John Browning 2012-11-29 07:35:54
Student-athletes may be subject to discipline based on the content of their tweets and Facebook postings, particularly if that content contains “fighting words” or true threats, defamatory statements, obscenity, violations of criminal laws, or violations of reasonable team or NCAA rules. However, it becomes trickier for constitutional purposes when the content on a student-athlete’s social networking page isn’t materially disruptive, but actually can be classified as protected free expression. The focus should not be on how universities should react upon learning of a student’s potentially objectionable social-networking activities, but rather on how universities discover this content in the first place — by monitoring the social media accounts of their student-athletes. In Orwellian fashion, college and university athletic departments across the country are mandating that competing in varsity sports comes with a hefty price tag: one’s right to privacy and the protections afforded by the First, Fourth, and Fourteenth Amendments to the U.S. Constitution. In an attempt to justify this, schools are pointing to the incredible popularity of social networking sites; the alarming frequency with which student-athletes are posting questionable content;1 oversight obligations that might be incumbent upon the universities in wake of recent NCAA rulings; and the potential damage that offensive tweets, Facebook posts, and YouTube videos can do to a university’s “brand” — both in terms of reputational harm as well as the quantifiable revenues generated by a major athletic department. As this article will demonstrate, monitoring a student-athlete’s social media accounts not only raises serious constitutional questions, but can also expose schools in a steadily-growing number of jurisdictions to violations of state law as well as risk other types of civil liability exposure. There are now more than1 billion Facebook users worldwide. Twitter processes more than 340 million tweets (messages of 140 characters or less) each day, and more than 35 hours of video are uploaded to YouTube each minute. More than 65 percent of all adult Americans have at least one presence on a social networking site, and for younger age groups, that figure climbs dramatically higher, approaching 95 percent. Just as social networking platforms have transformed the communication and information-sharing habits of people generally, athletes have been quick to embrace social networking as a means of sharing with not only friends and family but fans as well. Virtually every major sports league and governing body now imposes rules for the use of social media by its athletes, yet despite this, there is a continual parade of athletes posting crude or offensive content online (witness the number of Olympic athletes who exhibited poor social media judgment, like U.S. hurdler Lolo Jones and her tweets about “shooting sports” after the Aurora massacre, and her insensitive comments towards paralyzed Rutgers football player Eric LeGrand). On the collegiate level, the NCAA already regulates social networking activities in the context of the recruiting of student- athletes.2 In addition, in an era in which big-time football or basketball programs can generate tens of millions of dollars in annual revenue for a school through lucrative television contracts, licensing apparel, and ticket sales — and millions more in alumni donations for a high-profile university — colleges and universities are protecting their “brand” and the school’s reputation by taking an increasingly active interest in the social media musings of student-athletes. For some, this may take the form of coach- imposed limitations on social media use, or the implementing of university social media policies that apply to all students. However, a growing number of universities are turning to third-party vendors like UDiligence, Varsity Monitor, and Centrix Social to monitor the social media accounts of student-athletes. The student-athletes are required to install the software applications on their computers and wireless devices, and the vendor monitors their activities, searching the social networking sites looking for key words that might point to discussion of drug or alcohol use, obscenities, offensive comments, or references to potential NCAA violations like agents or free gifts. With every school, “we work to customize their key word list,” said Sam Carnahan, chief executive of Varsity Monitor. “We look for things that could damage the school’s brand and anything related to their eligibility.”3 For about $6,450 a year, a company like UDiligence (used by universities such as Texas, Texas A&M, Texas Tech, Baylor, LSU, Missouri, and Utah State) or Varsity Monitor (used by Oklahoma, Nebraska, and North Carolina) will use proprietary technology to scan and filter athletes’ personal accounts for specific content, and then email the university’s athletic department about the flagged content. Putting the university in charge of deciding what words warrant a red flag, though, is problematic to say the least. Consider the recent revelations surrounding the social media monitoring of student-athletes at the University of Kentucky (which uses Centrix Social) and the University of Louisville (which uses UDiligence). The 400 or so words of slang terms that appear on each school’s “red flag” list of potentially embarrassing or damaging comments include the predictable: names of agents; words like “free,” “payoff,” or “cheat sheet”; references to alcohol (“beer,” and specific brand names); references to drug use (“doobie,” “zoomies,” “weed,” “bong,” etc.); and references to “porn,” “rape,” slang terms for genitalia, and Internet acronyms like GNOC (get naked on camera). However, the list also includes more troubling words and phrases like “Arab,” “Muslim,” “gay,” and “drunk driving.”4 Why are certain ethnic or religious groups singled out? If a student-athlete chooses to discuss his or her sexual preference with select friends online, is it the coach’s or university’s business? Should a student have to think twice before posting about a friend killed by a drunk driver, for fear of college officials lurking on his or her Facebook page? University of Kentucky athletics spokesman DeWayne Peevy defends the practice, saying that the school’s primary concern is what the public can see, since this impacts the brand of the university and the athlete. “If they’re all wanting to have private accounts and not put it out to the public, I think we’d be all for that,” he says. Peevy goes on to claim that, “We spend every day trying to protect their privacy here . . .[social media] is a tool, but if used wrong it’s a dangerous tool.”5 If the spin of “we have to invade their privacy in order to protect it” seems to you reminiscent of a “we had to destroy the village in order to save it” justification, you’re not alone. A university’s decision to engage in such monitoring puts it on a slippery slope, said William Creeley, director of legal and public advocacy of Foundation for Individual Rights in Education, a free speech and civil liberties advocacy group. “First it’s their Twitter feed, then it’s their dorm room conversations, then it’s their work in class, etc. It sends a strange message to student- athletes about what being a student-athlete entails,” he said.6 Forcing student-athletes into having their social media accounts monitored raises a host of troubling legal issues. First, the very arrangement is expressly prohibited by most social networking sites’ terms of service. Facebook, for example, explicitly forbids a user from sharing his password with a third party (on this basis, Facebook has taken a stand against employers seeking the passwords and login information of job applicants). Second, the practice could spawn unanticipated civil liability. The family of Yeardley Love, a University of Virginia women’s lacrosse player who was murdered by her ex-boyfriend (a member of the men’s lacrosse team), is suing athletic department officials for $30 million in a negligence suit alleging that they ignored previous violent behavior of her attacker and other warning signs. Imagine if the school had engaged in social media monitoring, but missed signs of such behavior, or if any school with such a monitoring program “knew or should have known” of a student- athlete’s violent tendencies or statements before a campus shooting but failed to take action? Bradley Shear, a Maryland attorney who closely follows social media legal issues, says this is a serious risk. “Can you imagine if the coaches are following everything these kids are saying online, and they knew or should have known that a student was doing something or should be doing something and didn’t act to stop it? That’s a liability situation that I don’t think any school should have to deal with,” he said.7 Besides such civil liability exposure, there are also the constitutional issues. The landmark case of Tinker v. Des Moines Independent Community School District and its progeny made it clear that students do not check their First Amendment rights at the schoolhouse door.8 And while several courts have justified certain invasions of a student-athlete’s Fourth Amendment rights in cases involving random drug testing, recent decisions in the digital age have come down on the side of protecting a student’s right to expression via social media. For example, in September, a federal court in Minnesota held that school officials violated a middle school student’s First and Fourth Amendment rights by forcing her to turn over her Facebook password and searching her Facebook and private email accounts.9 The student had posted a message about an adult hall monitor at the school being “mean” to her. Citing concerns about “impermissible bullying,” school officials browbeat the girl into providing the access information before disciplining her for “insubordination.” The court held that the comments in question weren’t true threats or a disruption of the school environment, and that the rummaging around the student’s Facebook page violated the Fourth Amendment.10 Beyond the civil liability exposure and the constitutional questions that universities’ social media monitoring of student-athletes raises, such monitoring is already against the law in several states, and may soon be banned in others. Legislatures in Maryland, Delaware, and California have passed legislation forbidding colleges from requesting or requiring login information like passwords or from installing monitoring software. While Maryland’s bill has stalled, the Delaware act and California’s SB 1349 have become law, and other states are mulling similar legislation.11 These laws were inspired, in part, by similar laws prohibiting an employer from forcing an employee or job applicant to turn over their Facebook passwords. Such laws have been passed in California, Illinois, and Maryland, with 10 other states considering similar legislation (U.S. senators Richard Blumenthal of Connecticut and Charles Schumer of New York have threatened similar federal legislation). Finally, some schools have defended the practice of monitoring student-athletes based on a March 2012 NCAA ruling. The NCAA investigation was prompted by tweets and posts by University of North Carolina football players Marvin Austin and Donte Paige-Moss alluding to impermissible benefits. On March 12, 2012, it levied penalties against North Carolina that included a one-year bowl ban and the loss of 15 football scholarships.12 But universities that point to the NCAA’s action as justification for social media monitoring are ignoring the actual wording of the NCAA’s report, which expressly states that, “The committee declines to impose a blanket duty on institutions to monitor social networking sites.”13 In fact, the NCAA made it clear that a duty to monitor or investigate would only arise if there was some reasonable suspicion of rules violations: The committee recognizes that social networking sites are a preferred method of communication in present society, particularly so among college-aged individuals. While we do not impose an absolute duty upon member institutions to regularly monitor such sites, the duty to do so may arise as part of an institution’s heightened awareness when it has or should have a reasonable suspicion of rules violations. If the membership desires that the duty to monitor social networking sites extend further than we state here, the matter is best dealt with through NCAA legislation.14 While it’s true that universities have considerable reputational and tangible investments at stake in their athletic programs, student-athletes are still students first and foremost, not merely living billboards for a school’s sports programs. As such, they have rights. Rather than risk civil liability, the potential violation of applicable privacy laws, or the undermining of constitutional protections afforded to every other student, colleges and universities concerned about social media fallout would be better advised to do what they do best: educate. Schools can and should teach their student-athletes about the dangers of misusing social media, thereby protecting their brands while refraining from invasive, legally-dubious conduct. NOTES 1. See, for example, the cautionary tale of Yuri Wright, a much-heralded recruiting prospect from Ramsey, N.J. The high school cornerback was expelled in January 2012 after a series of sexually-graphic and racially-charged tweets, which also cost him foot- ball scholarship offers from a number of Division I programs. 2. See, e.g., Victor Broccoli, Policing the Digital Wild West: NCAA Recruiting Regulations in the Age of Facebook and Twitter, 18 Sports Lawyer J. 43 (Spring, 2011); Mary Pilon, Watch That Tweet! N.C.A.A., Colleges Wrestle With Social Media Recruiting Rules, N.Y. Times, Dec. 12, 2011. 3. Pete Thamel, Tracking Twitter, Raising Red Flags, N.Y. Times, Mar. 20, 2012, http://www.nytimes.com/2012/03/31/sports/universities-track-athletes-online-raising-legal-concerns.html?pagewanted=all&_r=0. 4. Sam Laird, Inside the Battle for College Athletes’ Social Media Lives, MASHABLE.COM, Aug. 20, 2012, http://mashable.com/2012/08/20/college-athletes-social-media/ (last visited Oct. 7, 2012); Mark Boxley, University of Kentucky, Louisville Flag Hundreds of Words From Athletes’ Tweets, Courier-Journal, Aug. 21, 2012. 5. Allie Grasgreen, California Second State to Forbid Colleges From Social Media Monitoring of Athletes, Inside Higher Ed., Aug. 27, 2012, http://www.insidehighered.com/news/2012/08/27/california-second-state-forbid-colleges-social-media-monitoring-athletes (last visited Oct. 7, 2012). 6. Id. 7. Id. 8. Tinker v. Des Moines Indep. Cmty. Sch. Dist., 393 U.S. 503 (1969). 9. R.S. ex rel. S.S. v. Minnewaska Area Sch. Dist. No. 2149, 2012 WL 3870868 (D.Minn. Sept. 6, 2012). 10. Id. 11. Grasgreen, supra note 5. 12. N.C.A.A. – University of North Carolina, Chapel Hill Public Infractions Report, Mar. 12, 2012. 13. Id. at 11. 14. Id. at 12. JOHN BROWNING is the administrative partner of Lewis Brisbois Bisgaard & Smith, L.L.P., in Dallas, where he handles civil litigation in state and federal courts in areas ranging from employment and intellectual property to commercial cases and defense of products liability, professional liability, media law, and general negligence matters. He also serves as an adjunct professor at SMU Dedman School of Law, where he teaches the course “Social Media and the Law.”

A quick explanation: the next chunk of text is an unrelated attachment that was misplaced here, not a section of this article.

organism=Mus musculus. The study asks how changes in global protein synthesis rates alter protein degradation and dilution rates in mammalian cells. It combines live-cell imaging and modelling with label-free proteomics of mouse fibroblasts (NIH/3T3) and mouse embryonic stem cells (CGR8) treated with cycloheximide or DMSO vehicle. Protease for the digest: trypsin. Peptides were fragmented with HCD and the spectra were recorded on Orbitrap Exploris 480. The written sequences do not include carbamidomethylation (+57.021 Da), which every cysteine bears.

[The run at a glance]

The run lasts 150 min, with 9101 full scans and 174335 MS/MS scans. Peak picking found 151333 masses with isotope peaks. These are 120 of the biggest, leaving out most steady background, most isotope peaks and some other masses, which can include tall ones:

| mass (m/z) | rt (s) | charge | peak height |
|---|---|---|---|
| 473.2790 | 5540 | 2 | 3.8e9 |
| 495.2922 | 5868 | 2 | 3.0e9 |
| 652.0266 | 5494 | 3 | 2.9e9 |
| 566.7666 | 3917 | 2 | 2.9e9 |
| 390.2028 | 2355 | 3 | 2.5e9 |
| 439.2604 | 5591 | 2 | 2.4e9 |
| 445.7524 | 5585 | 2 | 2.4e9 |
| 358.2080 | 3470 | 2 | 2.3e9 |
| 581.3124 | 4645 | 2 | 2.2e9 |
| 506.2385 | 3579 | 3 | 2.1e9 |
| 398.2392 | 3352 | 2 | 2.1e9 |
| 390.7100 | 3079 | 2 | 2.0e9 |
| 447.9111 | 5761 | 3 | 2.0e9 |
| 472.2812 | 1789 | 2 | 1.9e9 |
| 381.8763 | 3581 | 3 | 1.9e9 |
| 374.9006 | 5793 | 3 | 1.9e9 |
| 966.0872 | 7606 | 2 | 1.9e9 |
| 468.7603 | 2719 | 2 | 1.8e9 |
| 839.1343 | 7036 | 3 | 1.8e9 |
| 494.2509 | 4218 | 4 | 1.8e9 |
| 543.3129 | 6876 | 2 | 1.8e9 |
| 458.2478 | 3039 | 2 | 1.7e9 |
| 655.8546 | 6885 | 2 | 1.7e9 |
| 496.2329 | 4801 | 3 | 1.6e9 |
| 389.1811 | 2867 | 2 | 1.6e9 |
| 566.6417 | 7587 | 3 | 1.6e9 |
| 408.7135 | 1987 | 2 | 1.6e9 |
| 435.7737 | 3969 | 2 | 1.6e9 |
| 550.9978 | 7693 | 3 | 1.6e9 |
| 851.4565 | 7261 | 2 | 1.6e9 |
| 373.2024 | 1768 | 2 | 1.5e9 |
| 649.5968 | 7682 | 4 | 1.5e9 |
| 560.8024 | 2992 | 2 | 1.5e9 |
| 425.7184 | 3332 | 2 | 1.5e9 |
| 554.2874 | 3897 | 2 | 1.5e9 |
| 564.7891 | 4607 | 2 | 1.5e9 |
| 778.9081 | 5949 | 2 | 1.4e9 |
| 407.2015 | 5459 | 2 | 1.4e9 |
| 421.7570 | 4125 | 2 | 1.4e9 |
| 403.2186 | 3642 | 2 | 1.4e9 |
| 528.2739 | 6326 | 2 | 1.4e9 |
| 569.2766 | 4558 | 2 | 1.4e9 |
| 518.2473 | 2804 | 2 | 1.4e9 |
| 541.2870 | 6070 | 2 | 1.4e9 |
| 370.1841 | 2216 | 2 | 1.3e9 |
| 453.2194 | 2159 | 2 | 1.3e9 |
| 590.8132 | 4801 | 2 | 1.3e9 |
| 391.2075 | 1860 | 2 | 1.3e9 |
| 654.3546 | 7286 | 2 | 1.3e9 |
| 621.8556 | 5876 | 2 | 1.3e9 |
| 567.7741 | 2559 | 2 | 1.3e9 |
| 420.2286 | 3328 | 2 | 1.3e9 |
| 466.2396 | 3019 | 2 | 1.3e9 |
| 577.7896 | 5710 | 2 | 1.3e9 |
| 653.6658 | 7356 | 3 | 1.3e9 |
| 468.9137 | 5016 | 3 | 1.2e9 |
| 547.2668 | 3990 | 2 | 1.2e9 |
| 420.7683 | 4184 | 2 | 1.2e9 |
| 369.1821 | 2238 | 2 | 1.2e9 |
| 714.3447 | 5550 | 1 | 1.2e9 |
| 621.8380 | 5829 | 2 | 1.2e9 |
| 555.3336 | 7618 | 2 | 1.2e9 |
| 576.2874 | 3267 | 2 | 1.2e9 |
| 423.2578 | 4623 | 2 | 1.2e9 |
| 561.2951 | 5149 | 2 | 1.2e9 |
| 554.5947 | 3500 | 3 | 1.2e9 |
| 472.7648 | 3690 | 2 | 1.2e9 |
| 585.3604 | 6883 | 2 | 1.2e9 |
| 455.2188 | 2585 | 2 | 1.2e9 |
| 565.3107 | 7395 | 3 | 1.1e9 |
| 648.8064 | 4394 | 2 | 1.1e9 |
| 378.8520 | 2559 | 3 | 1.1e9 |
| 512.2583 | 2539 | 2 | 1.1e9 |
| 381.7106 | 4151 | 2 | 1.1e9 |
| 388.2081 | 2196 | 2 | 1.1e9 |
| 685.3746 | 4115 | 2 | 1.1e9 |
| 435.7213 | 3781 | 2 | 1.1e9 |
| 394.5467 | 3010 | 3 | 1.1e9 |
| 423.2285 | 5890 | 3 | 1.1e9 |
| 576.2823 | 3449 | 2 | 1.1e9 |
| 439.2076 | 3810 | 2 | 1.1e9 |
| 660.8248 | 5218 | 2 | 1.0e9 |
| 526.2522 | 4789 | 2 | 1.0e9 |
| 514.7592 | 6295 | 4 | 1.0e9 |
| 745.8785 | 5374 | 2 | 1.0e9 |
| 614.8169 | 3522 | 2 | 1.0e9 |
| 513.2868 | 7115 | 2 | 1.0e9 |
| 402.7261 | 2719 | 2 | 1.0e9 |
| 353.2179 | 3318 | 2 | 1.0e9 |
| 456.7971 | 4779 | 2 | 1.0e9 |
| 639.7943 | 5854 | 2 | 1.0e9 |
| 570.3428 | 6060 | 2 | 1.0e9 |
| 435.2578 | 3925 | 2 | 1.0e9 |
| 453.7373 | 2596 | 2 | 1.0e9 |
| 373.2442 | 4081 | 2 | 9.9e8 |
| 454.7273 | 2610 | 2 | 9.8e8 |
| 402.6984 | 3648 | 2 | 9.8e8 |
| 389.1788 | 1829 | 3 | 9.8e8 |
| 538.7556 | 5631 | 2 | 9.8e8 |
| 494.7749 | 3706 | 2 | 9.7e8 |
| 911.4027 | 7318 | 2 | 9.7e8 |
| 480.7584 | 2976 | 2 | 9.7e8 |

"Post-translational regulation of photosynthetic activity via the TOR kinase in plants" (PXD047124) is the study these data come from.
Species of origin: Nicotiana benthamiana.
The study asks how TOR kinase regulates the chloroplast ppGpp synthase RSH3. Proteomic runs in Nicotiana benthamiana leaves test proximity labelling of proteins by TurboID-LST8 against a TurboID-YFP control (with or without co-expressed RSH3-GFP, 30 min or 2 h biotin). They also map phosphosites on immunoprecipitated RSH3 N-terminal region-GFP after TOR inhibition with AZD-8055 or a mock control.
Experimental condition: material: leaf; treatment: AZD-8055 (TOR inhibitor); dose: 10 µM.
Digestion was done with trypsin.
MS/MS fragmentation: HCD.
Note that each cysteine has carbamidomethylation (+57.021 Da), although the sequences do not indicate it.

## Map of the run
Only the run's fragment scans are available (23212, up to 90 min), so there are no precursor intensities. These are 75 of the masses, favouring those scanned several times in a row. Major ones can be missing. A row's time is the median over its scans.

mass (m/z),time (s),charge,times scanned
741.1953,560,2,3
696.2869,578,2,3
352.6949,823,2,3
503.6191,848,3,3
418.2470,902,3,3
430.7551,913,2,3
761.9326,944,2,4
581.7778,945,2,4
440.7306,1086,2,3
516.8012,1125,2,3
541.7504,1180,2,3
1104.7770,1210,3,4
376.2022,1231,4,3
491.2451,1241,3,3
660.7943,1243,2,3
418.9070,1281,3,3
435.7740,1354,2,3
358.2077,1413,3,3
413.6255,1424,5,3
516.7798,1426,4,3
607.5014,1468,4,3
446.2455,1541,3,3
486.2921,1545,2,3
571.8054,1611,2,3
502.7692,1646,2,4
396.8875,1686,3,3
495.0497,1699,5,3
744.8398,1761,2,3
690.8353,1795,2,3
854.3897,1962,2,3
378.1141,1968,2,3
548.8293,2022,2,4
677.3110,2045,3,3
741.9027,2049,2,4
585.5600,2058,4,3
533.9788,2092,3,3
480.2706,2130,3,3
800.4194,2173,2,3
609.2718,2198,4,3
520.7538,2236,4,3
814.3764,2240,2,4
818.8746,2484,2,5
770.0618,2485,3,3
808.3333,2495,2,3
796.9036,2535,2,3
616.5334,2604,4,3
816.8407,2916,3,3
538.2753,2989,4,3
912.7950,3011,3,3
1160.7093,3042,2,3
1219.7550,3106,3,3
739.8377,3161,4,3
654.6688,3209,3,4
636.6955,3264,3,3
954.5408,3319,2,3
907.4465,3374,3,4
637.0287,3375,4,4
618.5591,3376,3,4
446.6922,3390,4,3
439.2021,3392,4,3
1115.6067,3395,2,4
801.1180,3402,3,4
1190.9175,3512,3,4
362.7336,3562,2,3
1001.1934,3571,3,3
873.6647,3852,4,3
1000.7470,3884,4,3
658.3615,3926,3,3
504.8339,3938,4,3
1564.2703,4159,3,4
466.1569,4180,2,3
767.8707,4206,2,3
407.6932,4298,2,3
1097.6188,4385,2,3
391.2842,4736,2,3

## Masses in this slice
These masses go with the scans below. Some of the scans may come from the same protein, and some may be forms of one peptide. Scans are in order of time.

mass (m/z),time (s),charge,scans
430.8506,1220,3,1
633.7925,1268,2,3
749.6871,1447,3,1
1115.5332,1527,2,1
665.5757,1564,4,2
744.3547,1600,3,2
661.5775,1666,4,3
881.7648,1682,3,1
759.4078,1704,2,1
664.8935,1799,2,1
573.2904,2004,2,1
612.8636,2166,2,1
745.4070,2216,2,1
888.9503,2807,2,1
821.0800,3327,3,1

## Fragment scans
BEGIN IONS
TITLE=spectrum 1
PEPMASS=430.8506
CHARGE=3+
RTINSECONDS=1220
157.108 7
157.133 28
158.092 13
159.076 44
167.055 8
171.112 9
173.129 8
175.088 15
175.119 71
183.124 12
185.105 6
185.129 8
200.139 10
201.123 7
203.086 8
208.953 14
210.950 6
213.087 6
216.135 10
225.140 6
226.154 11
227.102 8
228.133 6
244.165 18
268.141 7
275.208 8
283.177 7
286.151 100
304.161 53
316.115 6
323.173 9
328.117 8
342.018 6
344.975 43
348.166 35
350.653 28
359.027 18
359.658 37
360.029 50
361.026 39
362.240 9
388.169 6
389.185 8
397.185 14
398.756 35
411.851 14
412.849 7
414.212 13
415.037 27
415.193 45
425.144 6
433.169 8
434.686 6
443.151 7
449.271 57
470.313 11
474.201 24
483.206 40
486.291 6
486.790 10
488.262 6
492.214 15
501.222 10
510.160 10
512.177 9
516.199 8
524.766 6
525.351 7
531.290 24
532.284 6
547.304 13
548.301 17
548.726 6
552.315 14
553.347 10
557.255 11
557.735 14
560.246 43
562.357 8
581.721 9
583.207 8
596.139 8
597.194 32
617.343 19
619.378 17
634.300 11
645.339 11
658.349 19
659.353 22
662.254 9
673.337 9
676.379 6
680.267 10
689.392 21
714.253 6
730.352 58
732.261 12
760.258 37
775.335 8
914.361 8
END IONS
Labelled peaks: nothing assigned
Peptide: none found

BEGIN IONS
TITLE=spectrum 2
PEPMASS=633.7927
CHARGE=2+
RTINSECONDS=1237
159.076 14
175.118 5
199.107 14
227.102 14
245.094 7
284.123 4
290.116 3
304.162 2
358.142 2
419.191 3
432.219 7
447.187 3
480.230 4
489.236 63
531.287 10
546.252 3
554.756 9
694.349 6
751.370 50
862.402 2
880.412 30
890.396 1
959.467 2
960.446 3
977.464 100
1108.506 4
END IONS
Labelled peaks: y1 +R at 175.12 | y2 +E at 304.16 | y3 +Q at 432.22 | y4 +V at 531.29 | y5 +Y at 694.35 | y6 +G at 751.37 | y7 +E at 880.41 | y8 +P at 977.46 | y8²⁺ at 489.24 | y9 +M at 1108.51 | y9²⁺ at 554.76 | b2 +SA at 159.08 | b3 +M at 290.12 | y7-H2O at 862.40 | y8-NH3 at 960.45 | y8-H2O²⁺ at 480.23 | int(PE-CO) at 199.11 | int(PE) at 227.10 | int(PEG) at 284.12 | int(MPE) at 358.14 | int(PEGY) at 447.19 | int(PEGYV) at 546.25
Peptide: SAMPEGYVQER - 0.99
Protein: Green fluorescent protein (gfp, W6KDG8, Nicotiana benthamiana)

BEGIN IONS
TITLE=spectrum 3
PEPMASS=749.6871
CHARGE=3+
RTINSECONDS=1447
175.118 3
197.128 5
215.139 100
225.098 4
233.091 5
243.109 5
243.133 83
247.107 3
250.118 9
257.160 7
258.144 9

Published by State Bar of Texas. View All Articles.